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To finish up on campus the campers and staff shared a quick lunch at the OSU Animal Science building with Animal and Food Sciences department head, Dr. Clint Rusk.

Campers then loaded onto the charter bus for a long drive to Guymon, Okla., where they discussed their scenarios and watched pig themed movies like “Sing” and “Babe.”

Not only does YLC have great people, but it also has great food! Dinner at Hunny’s BBQ is always a highlight for past campers, and this year was no different. After plates were cleared and fingers were wiped Jason Hitch, of Hitch Enterprises, shared about his multi-specie operation.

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After an eventful night of Oklahoma weather, the campers made their way to one of the largest economic drivers in Guymon, the Seaboard Foods Processing Plant. Under the instruction of Elena Guerrero-Caballero, a production training supervisor at Seaboard Foods, campers and staff pulled on their rubber boots, put on their white frocks, and completed their wardrobe with hard hat, ear plugs, and safety glasses to prepare to enter the plant.

While touring the plant students were able to see every aspect of how a large facility which harvests thousands of hogs a day operates.

“At FAPC it took us a while to harvest our own animal and to see 20 thousand animals done in one day was crazy,” Jervis said.

The campers next bus ticket was to Oklahoma City, with a stop in between with Bert Luthi, of Luthi farms. While visiting, Luthi discussed his farm and the contract-growing he does with the Maschhoffs.

 Bus time always proves to be the best time for group discussion. A fly on the wall would have heard 12 passionate agvocates repeating Rusty Gosz as he said, “Agriculturalists produce the safest most wholesome food supply in the world.”

Long days of engaging conversation and touring called for a break, and that was just what the campers got as they spent a night full of laser tag, high ropes and arcade games at Main Event in Oklahoma City. It was a well deserved night to wind down and have some fun.

A huge part of preparing students to advocate for the agricultural industry is arming them with knowledge about what’s going on in the legislature. This is exactly what students did as they intently listened to James McSpadden of McSpadden and Associates, Rep. Jon Echols, and Rep. John Pfeiffer go over the basics of agriculture policy on Thursday morning at okPORK’s office.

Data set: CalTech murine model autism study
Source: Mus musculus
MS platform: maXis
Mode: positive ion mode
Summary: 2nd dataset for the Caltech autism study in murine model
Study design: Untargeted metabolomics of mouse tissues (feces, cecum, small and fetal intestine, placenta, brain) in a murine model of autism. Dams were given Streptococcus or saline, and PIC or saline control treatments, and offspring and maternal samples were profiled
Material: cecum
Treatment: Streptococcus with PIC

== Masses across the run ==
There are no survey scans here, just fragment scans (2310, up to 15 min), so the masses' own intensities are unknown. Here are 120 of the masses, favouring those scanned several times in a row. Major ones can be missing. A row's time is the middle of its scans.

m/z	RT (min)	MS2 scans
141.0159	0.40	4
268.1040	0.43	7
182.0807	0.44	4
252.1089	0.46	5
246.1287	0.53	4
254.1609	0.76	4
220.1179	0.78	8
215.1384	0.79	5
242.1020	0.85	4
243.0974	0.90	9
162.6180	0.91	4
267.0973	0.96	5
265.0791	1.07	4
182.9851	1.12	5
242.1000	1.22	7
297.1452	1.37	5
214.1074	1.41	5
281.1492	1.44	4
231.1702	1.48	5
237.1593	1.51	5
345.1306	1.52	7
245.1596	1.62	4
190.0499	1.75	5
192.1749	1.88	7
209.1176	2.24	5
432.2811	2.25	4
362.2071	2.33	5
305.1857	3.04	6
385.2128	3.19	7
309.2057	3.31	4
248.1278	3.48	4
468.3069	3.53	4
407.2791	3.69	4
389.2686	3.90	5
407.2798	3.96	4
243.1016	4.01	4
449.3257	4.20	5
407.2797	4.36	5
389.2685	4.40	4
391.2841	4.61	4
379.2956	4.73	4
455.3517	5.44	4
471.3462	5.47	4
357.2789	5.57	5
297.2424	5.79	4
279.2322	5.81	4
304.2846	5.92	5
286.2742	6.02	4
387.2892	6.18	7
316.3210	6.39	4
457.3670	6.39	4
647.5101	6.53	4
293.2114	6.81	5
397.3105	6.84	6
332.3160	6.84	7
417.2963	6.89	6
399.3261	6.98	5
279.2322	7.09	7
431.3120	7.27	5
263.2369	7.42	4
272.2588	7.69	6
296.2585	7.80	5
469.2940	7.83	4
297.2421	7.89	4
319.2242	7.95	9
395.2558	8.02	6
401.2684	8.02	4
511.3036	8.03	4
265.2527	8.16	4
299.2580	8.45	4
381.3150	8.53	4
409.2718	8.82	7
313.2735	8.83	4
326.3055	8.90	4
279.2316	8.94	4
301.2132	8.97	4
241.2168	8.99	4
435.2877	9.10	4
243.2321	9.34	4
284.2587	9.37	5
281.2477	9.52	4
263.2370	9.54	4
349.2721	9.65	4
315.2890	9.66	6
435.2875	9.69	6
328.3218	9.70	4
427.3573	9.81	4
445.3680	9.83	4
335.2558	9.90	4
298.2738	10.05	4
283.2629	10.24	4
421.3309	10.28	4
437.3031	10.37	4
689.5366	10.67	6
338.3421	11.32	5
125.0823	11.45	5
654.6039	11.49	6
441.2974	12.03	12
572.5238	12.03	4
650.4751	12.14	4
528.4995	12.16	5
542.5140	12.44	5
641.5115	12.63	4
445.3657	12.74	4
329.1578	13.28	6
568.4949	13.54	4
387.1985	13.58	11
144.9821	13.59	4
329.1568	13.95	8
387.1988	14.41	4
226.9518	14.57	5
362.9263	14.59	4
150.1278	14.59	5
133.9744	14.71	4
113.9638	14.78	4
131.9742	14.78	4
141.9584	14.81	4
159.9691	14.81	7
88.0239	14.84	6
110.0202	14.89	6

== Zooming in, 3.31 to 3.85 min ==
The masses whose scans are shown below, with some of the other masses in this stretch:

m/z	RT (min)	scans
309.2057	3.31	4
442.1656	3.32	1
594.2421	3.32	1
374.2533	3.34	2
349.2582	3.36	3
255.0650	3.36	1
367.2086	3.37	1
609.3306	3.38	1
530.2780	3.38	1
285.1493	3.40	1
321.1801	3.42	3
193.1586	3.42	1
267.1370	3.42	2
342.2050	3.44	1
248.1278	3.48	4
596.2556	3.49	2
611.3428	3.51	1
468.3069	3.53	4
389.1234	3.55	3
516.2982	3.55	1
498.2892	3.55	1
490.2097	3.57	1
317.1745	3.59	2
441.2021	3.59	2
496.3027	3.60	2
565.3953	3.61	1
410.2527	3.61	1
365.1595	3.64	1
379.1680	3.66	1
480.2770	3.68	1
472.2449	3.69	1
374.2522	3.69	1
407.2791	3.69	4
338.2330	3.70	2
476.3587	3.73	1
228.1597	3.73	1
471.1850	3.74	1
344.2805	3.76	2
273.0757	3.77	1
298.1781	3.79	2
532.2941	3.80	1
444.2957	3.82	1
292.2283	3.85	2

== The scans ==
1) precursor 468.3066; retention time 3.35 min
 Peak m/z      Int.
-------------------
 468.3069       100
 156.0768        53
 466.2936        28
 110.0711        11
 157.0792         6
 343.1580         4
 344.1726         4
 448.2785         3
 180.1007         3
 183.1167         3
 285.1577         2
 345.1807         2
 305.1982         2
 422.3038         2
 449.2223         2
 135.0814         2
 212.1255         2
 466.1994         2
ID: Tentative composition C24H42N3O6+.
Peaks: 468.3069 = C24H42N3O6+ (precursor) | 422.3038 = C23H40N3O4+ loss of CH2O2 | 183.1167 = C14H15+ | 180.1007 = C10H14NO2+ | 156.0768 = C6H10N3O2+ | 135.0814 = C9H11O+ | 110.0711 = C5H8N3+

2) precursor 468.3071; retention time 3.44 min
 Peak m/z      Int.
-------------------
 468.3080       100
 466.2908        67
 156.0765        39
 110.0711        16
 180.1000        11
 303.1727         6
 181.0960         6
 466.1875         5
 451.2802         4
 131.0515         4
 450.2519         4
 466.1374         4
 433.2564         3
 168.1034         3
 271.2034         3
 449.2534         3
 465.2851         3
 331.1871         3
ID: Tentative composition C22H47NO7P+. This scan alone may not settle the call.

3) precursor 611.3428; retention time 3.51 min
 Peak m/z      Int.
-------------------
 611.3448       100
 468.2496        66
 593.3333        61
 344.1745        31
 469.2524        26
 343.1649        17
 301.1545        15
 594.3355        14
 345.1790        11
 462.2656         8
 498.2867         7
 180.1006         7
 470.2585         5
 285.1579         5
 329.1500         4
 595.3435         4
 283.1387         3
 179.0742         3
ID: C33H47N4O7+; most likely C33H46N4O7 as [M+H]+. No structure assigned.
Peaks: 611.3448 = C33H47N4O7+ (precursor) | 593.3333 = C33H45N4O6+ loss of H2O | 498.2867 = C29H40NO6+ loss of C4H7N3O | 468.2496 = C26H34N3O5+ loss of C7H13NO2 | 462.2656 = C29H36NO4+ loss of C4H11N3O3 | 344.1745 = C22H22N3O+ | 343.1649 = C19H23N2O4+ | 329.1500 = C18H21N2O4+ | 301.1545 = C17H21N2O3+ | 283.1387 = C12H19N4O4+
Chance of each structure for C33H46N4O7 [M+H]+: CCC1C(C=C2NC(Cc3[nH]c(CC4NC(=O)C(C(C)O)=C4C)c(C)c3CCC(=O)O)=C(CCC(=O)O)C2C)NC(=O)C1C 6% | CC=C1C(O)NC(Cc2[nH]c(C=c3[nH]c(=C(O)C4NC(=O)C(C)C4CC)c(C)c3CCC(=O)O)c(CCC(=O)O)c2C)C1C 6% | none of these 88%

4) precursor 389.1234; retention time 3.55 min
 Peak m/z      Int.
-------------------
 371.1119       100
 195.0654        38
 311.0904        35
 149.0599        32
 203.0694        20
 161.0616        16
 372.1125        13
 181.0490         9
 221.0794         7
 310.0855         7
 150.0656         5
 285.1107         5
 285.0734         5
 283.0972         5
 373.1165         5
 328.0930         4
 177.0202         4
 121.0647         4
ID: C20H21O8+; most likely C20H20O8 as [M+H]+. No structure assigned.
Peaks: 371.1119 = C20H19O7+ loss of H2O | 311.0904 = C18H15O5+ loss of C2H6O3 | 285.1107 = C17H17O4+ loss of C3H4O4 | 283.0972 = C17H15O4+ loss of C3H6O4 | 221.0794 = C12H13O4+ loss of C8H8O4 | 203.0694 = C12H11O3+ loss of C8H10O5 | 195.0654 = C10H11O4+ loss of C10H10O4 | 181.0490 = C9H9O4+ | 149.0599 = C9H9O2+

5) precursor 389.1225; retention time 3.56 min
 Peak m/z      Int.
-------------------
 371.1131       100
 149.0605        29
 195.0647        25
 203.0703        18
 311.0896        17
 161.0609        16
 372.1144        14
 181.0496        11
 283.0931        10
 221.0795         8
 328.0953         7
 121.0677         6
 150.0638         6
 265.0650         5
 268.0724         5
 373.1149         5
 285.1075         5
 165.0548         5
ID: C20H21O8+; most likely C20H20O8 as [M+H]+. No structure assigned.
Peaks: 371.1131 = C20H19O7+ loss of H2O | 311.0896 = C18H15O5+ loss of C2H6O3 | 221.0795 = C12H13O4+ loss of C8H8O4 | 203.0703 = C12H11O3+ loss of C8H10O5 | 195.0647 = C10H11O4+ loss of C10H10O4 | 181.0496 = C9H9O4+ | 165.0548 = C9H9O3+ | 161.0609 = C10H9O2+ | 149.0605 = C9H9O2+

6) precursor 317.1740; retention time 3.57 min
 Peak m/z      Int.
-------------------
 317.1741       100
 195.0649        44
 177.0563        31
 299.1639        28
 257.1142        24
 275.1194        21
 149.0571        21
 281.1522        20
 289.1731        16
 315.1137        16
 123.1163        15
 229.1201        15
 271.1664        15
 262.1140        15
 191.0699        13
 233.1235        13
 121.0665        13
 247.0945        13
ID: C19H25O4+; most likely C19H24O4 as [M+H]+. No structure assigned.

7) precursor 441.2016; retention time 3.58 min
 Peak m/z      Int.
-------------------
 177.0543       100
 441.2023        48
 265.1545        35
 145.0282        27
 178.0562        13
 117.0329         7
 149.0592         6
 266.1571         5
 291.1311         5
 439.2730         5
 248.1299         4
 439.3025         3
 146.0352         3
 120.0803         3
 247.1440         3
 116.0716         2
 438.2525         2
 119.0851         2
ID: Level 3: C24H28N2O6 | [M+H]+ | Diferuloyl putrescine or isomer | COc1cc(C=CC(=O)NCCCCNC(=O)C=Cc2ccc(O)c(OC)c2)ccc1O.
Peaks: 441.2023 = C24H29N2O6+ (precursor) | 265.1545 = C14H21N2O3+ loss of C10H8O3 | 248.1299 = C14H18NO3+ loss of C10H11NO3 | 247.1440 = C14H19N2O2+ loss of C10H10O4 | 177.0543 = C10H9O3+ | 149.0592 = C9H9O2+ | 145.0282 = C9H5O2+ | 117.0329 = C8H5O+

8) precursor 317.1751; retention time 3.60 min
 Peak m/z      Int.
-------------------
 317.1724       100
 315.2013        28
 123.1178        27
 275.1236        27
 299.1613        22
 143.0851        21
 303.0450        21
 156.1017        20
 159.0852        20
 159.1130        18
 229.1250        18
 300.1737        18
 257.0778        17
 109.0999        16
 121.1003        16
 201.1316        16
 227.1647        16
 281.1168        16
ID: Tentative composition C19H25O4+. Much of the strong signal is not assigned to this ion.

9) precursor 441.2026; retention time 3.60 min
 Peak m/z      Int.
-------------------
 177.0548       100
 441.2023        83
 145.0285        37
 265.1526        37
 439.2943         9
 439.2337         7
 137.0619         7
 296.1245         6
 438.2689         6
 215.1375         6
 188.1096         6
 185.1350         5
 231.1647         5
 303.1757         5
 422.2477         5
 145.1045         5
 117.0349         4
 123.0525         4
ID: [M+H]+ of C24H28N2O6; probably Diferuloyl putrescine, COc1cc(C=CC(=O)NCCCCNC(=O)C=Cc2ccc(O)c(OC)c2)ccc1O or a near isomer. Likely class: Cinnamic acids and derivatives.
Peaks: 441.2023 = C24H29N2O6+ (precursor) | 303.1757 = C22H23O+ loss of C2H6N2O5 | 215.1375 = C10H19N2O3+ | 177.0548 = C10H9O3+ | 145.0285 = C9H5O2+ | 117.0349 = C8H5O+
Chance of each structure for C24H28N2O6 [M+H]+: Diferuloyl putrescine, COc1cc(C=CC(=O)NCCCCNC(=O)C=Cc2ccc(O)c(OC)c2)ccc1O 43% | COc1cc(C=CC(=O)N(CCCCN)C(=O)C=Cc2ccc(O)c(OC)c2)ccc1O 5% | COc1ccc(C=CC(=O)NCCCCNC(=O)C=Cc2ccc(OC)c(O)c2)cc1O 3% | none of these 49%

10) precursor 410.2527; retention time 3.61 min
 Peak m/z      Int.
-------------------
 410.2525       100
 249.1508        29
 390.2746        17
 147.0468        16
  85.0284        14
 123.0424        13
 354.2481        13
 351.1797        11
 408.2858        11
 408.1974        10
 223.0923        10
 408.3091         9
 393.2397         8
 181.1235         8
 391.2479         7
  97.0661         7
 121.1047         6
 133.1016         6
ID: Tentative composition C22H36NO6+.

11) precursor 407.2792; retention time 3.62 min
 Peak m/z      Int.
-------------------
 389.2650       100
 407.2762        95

“The people that are representing us in the legislature are actually people that farm,” Thompson said, “They’re constantly advocating for us agriculturalists that live in Oklahoma and making a difference behind the scenes.”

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Shortly after students were lucky enough to become YQCA certified by Dinah Peebles, director-national certification programs at National Pork Board.

Team white lightning leader, Kylee Deniz, then lent some inspiration about embracing being different and standing out from the crowd.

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“You need to be the 5 percent,” Deniz said, as she explained the importance of embracing being different and using it as an advantage.

Hands of service are often the best kind of hands. Campers embraced this as they entered the Regional Food Bank of Oklahoma. In just a short two-hours campers, staff members and Dave the bus driver, packed 5,104 pounds of light bulbs, and packaged 1,636 pounds of onions. According to the Food Bank they were able package the equivalent of 5,616 meals for Oklahomans in need.

Following volunteering students were led by Bill Hendrix on a tour of the 10 thousand square-foot warehouse. He shared about their partnership with okPORK and Oklahoma Youth Expo for the Pork for Packs Program, which supplies pork sticks for the food banks backpack program.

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What a better way to celebrate a successful day then with cheese fries and burgers from the one and only, Eskimo Joes. The evening winded down to the sounds of constant chatter and laughter under the parachute at Joe’s.

Anticipation filled the dew dense air as campers made their way back to FAPC Friday morning to fabricate the hogs they had harvested earlier in the week and compare their calls to some actual results. Backfat was measured, yield grades were calculated, and pork was packed throughout the morning.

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Nerves were at an all time high for some students as they mic’d up for their media interviews on camera. In front on a full audience one-by-one campers carefully answered questions on issues about their specific scenarios led once again by Austin Moore of Oklahoma Career Tech.